A measure of success

McClure to speak about
women’s history in March

Her new book offers
accounts of her heroics feats

By Helen E. McKinney
Contributing Writer

(March 2009) – She rowed across the Atlantic for 81 days and 3,333 miles. To say the very least, Tori Murden McClure is an extremely determined woman. Since March is recognized nationally as Women’s History Month, it is fitting that this inspiring woman should be a featured speaker at the Oldham County History Center.
She’s best known for being the first woman to row solo, and the first American to row, across the Atlantic Ocean. She has also skied across 750 miles to the South Pole, climbed on several continents and was the first woman to climb Lewis Nunatuck Summit in Antarctica.

Tori Murden McClure

Photo provided

Tori Murden McClure was the first
woman and the first American to row
solo across the Atlantic Ocean.

But there is much more to McClure than her superhuman athletic skills. McClure has recently penned her memoirs, “A Pearl in the Storm.”
“This is my first book,” said McClure, 45, who was born in Florida but resides in Louisville. “Writing it was just something that I had to do.”
On the surface, the book is the story of her row across the ocean. But there is an underlying story “that enters as snippets of memoir intermingled with the rowing adventure,” she said. “Writing the book was more difficult than rowing across the ocean.”
McClure will be the featured speaker for a reception to honor Oldham County’s women achievers at noon Saturday, March 21, at the Oldham County History Center. Tickets are free but must be obtained in advance.
“Tori Murden McClure is a historic figure because she was the first successful person to row solo across the Atlantic Ocean,” said Nancy Theiss, executive director of the Oldham County History Center. “She inspires others with her amazing abilities and talents in many ways.”
The History Center is also recognizing those in the community at this reception who have “often worked against obstacles and were committed to making their community a better place to live in spite of those obstacles – they broke gender barriers that make it easier for women to work in today’s culture,” said Theiss.
Due to the efforts of staff member Jan Jasper, the History Center received a $1,200 grant from the Kentucky Oral History Commission to collect oral histories of local women who had achieved “firsts” in Oldham County. The list includes first woman judge Julia Fields, first All-American softball player Crystal Lewellen, and first woman magistrate Nancy Doty.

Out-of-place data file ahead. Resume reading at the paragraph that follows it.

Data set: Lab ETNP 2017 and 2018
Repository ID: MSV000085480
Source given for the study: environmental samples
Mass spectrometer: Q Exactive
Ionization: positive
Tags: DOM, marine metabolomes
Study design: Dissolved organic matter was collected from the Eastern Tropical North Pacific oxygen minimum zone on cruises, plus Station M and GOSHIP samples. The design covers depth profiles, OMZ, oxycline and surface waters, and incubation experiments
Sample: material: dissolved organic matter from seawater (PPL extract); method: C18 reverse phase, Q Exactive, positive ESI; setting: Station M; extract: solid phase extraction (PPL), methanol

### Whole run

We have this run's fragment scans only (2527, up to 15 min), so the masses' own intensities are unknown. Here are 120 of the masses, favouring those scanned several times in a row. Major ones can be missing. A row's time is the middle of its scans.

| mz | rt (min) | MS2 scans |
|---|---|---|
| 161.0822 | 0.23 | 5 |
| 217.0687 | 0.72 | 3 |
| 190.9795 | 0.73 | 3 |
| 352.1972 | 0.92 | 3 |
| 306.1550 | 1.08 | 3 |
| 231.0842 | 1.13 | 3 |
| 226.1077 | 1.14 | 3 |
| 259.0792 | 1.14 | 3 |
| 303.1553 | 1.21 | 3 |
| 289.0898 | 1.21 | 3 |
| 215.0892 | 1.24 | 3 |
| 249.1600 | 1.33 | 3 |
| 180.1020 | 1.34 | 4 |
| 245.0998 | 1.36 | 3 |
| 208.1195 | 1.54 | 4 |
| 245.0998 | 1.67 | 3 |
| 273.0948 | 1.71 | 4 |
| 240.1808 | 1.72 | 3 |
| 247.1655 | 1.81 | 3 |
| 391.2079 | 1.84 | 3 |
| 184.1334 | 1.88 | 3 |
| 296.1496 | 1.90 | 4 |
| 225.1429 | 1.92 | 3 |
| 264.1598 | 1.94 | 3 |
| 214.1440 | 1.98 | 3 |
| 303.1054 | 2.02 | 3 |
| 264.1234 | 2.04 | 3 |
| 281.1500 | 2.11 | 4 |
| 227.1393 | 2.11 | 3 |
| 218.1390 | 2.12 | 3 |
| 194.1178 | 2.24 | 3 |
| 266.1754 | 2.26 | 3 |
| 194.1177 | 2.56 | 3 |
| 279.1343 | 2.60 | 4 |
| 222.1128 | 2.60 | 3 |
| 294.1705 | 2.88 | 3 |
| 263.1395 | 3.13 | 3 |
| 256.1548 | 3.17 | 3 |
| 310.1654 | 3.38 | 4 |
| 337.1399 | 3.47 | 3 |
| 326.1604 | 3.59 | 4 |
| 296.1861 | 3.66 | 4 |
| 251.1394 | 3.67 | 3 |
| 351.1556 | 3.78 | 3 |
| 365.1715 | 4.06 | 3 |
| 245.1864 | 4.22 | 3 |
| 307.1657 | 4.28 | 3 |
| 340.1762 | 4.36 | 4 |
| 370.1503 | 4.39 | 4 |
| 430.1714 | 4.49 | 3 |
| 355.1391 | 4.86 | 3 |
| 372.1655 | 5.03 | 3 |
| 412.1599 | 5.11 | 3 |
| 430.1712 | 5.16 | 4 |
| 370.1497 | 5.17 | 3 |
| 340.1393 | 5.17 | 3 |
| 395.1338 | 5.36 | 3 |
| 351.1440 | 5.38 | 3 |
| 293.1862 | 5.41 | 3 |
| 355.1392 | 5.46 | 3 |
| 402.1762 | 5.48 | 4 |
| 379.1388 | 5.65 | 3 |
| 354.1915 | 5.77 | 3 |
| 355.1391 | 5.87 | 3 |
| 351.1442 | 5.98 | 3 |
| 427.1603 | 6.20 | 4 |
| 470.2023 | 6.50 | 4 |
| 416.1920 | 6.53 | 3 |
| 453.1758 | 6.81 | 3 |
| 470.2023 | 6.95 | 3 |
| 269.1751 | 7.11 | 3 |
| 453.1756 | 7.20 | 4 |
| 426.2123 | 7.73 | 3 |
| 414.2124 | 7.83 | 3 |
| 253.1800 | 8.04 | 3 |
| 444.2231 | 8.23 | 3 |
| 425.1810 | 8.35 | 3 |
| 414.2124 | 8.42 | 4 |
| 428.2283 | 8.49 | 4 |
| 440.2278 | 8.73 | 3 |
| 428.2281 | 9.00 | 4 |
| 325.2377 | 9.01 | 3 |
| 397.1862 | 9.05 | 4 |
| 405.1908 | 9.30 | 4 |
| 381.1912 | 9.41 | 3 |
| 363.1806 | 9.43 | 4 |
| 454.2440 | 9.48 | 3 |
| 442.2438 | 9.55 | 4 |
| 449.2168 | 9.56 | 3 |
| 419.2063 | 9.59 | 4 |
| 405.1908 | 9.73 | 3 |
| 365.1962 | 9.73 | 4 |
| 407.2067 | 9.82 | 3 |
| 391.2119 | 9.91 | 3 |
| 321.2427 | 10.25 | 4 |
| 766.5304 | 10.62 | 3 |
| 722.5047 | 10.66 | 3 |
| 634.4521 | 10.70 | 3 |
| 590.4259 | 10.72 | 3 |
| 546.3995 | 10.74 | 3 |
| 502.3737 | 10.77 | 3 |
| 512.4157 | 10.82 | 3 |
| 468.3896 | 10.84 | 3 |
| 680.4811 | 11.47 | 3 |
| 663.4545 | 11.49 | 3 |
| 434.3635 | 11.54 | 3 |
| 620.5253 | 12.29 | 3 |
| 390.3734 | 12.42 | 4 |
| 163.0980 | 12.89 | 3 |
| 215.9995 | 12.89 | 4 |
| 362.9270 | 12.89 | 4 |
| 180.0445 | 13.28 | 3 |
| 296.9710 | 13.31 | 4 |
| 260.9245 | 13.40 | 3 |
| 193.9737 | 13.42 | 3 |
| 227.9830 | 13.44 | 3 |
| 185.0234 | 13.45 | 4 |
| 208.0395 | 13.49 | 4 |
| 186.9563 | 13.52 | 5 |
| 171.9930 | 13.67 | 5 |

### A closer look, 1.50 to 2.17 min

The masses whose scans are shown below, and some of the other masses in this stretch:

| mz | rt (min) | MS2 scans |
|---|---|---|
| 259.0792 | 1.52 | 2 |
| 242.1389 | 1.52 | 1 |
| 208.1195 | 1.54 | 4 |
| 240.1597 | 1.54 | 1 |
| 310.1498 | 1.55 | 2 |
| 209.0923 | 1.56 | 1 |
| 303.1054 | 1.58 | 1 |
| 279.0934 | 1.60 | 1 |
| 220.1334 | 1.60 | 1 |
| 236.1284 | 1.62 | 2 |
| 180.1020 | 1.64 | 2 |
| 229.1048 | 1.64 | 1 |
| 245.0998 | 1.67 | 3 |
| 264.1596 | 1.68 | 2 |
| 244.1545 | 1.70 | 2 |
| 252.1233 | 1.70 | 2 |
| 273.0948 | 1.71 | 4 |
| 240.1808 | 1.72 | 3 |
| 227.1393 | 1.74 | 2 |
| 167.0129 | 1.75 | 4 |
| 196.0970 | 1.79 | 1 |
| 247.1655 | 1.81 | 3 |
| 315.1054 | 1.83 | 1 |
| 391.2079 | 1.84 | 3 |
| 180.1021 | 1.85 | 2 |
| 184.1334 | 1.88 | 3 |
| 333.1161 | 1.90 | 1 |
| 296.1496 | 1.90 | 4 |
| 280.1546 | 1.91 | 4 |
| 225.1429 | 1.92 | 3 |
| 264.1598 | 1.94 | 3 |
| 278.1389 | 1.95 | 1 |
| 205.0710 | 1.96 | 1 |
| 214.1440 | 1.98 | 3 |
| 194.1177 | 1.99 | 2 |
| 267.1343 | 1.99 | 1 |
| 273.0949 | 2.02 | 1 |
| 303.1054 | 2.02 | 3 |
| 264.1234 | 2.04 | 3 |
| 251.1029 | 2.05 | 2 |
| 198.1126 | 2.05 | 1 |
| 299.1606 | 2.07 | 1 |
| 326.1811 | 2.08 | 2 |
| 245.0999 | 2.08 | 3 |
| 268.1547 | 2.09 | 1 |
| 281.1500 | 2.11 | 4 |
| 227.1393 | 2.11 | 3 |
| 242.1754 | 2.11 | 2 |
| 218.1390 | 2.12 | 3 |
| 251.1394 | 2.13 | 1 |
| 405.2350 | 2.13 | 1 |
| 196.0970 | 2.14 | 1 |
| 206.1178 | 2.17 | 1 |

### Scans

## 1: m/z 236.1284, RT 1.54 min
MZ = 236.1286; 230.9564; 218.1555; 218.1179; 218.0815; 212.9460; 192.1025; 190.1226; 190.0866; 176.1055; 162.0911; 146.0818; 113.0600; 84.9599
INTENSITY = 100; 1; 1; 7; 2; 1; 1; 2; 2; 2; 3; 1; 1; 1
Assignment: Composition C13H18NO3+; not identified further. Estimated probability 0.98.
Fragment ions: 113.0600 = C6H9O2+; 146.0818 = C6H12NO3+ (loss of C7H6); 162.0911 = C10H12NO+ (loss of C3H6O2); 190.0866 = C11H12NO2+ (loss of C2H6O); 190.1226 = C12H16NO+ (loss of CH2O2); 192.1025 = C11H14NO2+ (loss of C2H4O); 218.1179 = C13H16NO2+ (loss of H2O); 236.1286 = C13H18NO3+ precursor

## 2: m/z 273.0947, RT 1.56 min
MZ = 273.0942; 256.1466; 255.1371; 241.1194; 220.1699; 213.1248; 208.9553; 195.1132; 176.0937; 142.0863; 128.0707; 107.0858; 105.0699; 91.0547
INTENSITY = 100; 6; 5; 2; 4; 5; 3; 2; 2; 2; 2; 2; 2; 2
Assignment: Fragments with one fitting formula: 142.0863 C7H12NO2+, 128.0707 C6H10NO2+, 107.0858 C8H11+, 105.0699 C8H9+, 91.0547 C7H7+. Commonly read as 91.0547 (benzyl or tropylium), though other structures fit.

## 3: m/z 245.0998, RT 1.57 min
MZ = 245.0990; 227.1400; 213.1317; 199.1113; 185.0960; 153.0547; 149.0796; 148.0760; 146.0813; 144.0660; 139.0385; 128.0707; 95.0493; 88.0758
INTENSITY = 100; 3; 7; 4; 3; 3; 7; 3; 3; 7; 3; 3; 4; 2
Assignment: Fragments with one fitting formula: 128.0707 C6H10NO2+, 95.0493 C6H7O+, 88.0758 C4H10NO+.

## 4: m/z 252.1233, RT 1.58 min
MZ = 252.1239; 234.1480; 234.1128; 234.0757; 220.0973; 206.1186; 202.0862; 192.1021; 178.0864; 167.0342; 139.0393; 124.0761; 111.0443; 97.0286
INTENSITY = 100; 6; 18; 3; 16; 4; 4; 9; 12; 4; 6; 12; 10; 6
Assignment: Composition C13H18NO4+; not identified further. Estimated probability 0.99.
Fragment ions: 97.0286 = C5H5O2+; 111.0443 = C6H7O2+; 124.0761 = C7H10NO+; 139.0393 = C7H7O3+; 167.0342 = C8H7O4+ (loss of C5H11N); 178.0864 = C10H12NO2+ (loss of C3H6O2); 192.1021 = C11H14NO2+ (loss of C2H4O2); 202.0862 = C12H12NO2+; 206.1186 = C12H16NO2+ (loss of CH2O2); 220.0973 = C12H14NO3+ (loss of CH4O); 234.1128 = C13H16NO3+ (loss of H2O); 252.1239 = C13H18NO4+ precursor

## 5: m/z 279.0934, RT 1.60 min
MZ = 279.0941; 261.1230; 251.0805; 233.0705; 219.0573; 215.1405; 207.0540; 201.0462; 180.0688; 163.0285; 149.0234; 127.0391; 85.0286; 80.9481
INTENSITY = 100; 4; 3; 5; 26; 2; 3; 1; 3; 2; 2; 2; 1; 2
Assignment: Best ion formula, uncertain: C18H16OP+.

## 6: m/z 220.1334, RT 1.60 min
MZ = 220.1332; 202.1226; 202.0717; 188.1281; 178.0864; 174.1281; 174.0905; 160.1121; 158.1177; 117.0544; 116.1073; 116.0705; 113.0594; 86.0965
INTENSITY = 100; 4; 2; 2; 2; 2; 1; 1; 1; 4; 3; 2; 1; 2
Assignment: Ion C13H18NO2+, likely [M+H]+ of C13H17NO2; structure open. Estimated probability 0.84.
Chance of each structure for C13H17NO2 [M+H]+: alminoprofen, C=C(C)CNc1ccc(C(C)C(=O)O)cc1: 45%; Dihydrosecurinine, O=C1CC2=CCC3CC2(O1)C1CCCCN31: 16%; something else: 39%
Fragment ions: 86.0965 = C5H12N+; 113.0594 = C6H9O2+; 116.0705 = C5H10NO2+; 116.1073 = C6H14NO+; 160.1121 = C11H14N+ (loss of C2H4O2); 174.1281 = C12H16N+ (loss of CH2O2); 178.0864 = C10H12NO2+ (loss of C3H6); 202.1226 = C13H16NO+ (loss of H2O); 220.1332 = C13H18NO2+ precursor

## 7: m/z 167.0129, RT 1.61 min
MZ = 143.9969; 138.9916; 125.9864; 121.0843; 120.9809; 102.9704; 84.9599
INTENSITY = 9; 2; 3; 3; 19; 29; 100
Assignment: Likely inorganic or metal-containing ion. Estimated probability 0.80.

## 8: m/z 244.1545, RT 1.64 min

The grant is a companion to the Women’s Work quilt exhibit by artist Rebekka Seigel. Seigel’s quilts highlight pioneering women of the 21st century, such as Ella Fitzgerald, Pearl Buck and Eleanor Roosevelt. The oral histories will be a featured part of this exhibit.
Theiss said McClure is a great role model for women and men. During her solo journey, McClure said she realized “that as a human being I will always be confronted with things that I cannot change. As a human being I will always have limitations. The only thing that makes the limitations of my humanity bearable is love.”
McClure has received many accolades in her lifetime. She was the first woman to receive the Peter Byrd Trophy, was recognized in Paris alongside Lance Armstrong for significant sporting achievement, and had a French documentary, “Beyond Limits – Tori Murden” made about her. Shown at the Moscow International Festival of Mountaineering and Adventure Films, McClure was awarded a Russian chalice for extraordinary achievements.
Professionally, her life has been just as successful. She is a former chaplain for Boston City Hospital, executive director of a shelter for homeless women, and has worked as a public policy assistant for the Mayor of Louisville. She worked closely with Muhammad Ali in creating the Muhammad Ali Center in Louisville.
“Success takes endurance, resourcefulness and perseverance,” she said. McClure needed all of these qualities in her attempt to row across the ocean a second time. The first time she became discouraged, having nearly died in a violent storm and had to return home. The year was 1998 and on record as the worst hurricane season in the North Atlantic.
It was after this that she took a job working with Ali. And it was Ali who “convinced me that I didn’t want to be the woman who almost rowed across the ocean,” said McClure.
Rick Barney, Director of Marketing and Public Relations at Spalding University, said, “In her presentation, you will hear about the many reasons she has been driven in some unique ways. You will be inspired to make your community a better place.”
Barney said McClure is often asked to speak to audiences around the country. “Her message is always similar, and actually has very little to do with her accomplishments; rather, she inspires her listeners to seek new challenges in themselves and to encourage others. The most important thing is what the participants will learn about themselves in the process.”
Success to McClure “isn’t about rowing across oceans, or skiing across continents,” she said. It is in accomplishing the “pick and shovel work.”
Always extending a helping hand, McClure’s current project revolves around refinishing a four person rowing shell for the Pink Pearls Rowing Team. The team will race in support of breast cancer.

• For more information about the event, call the Oldham County History Center at (502) 222-0826.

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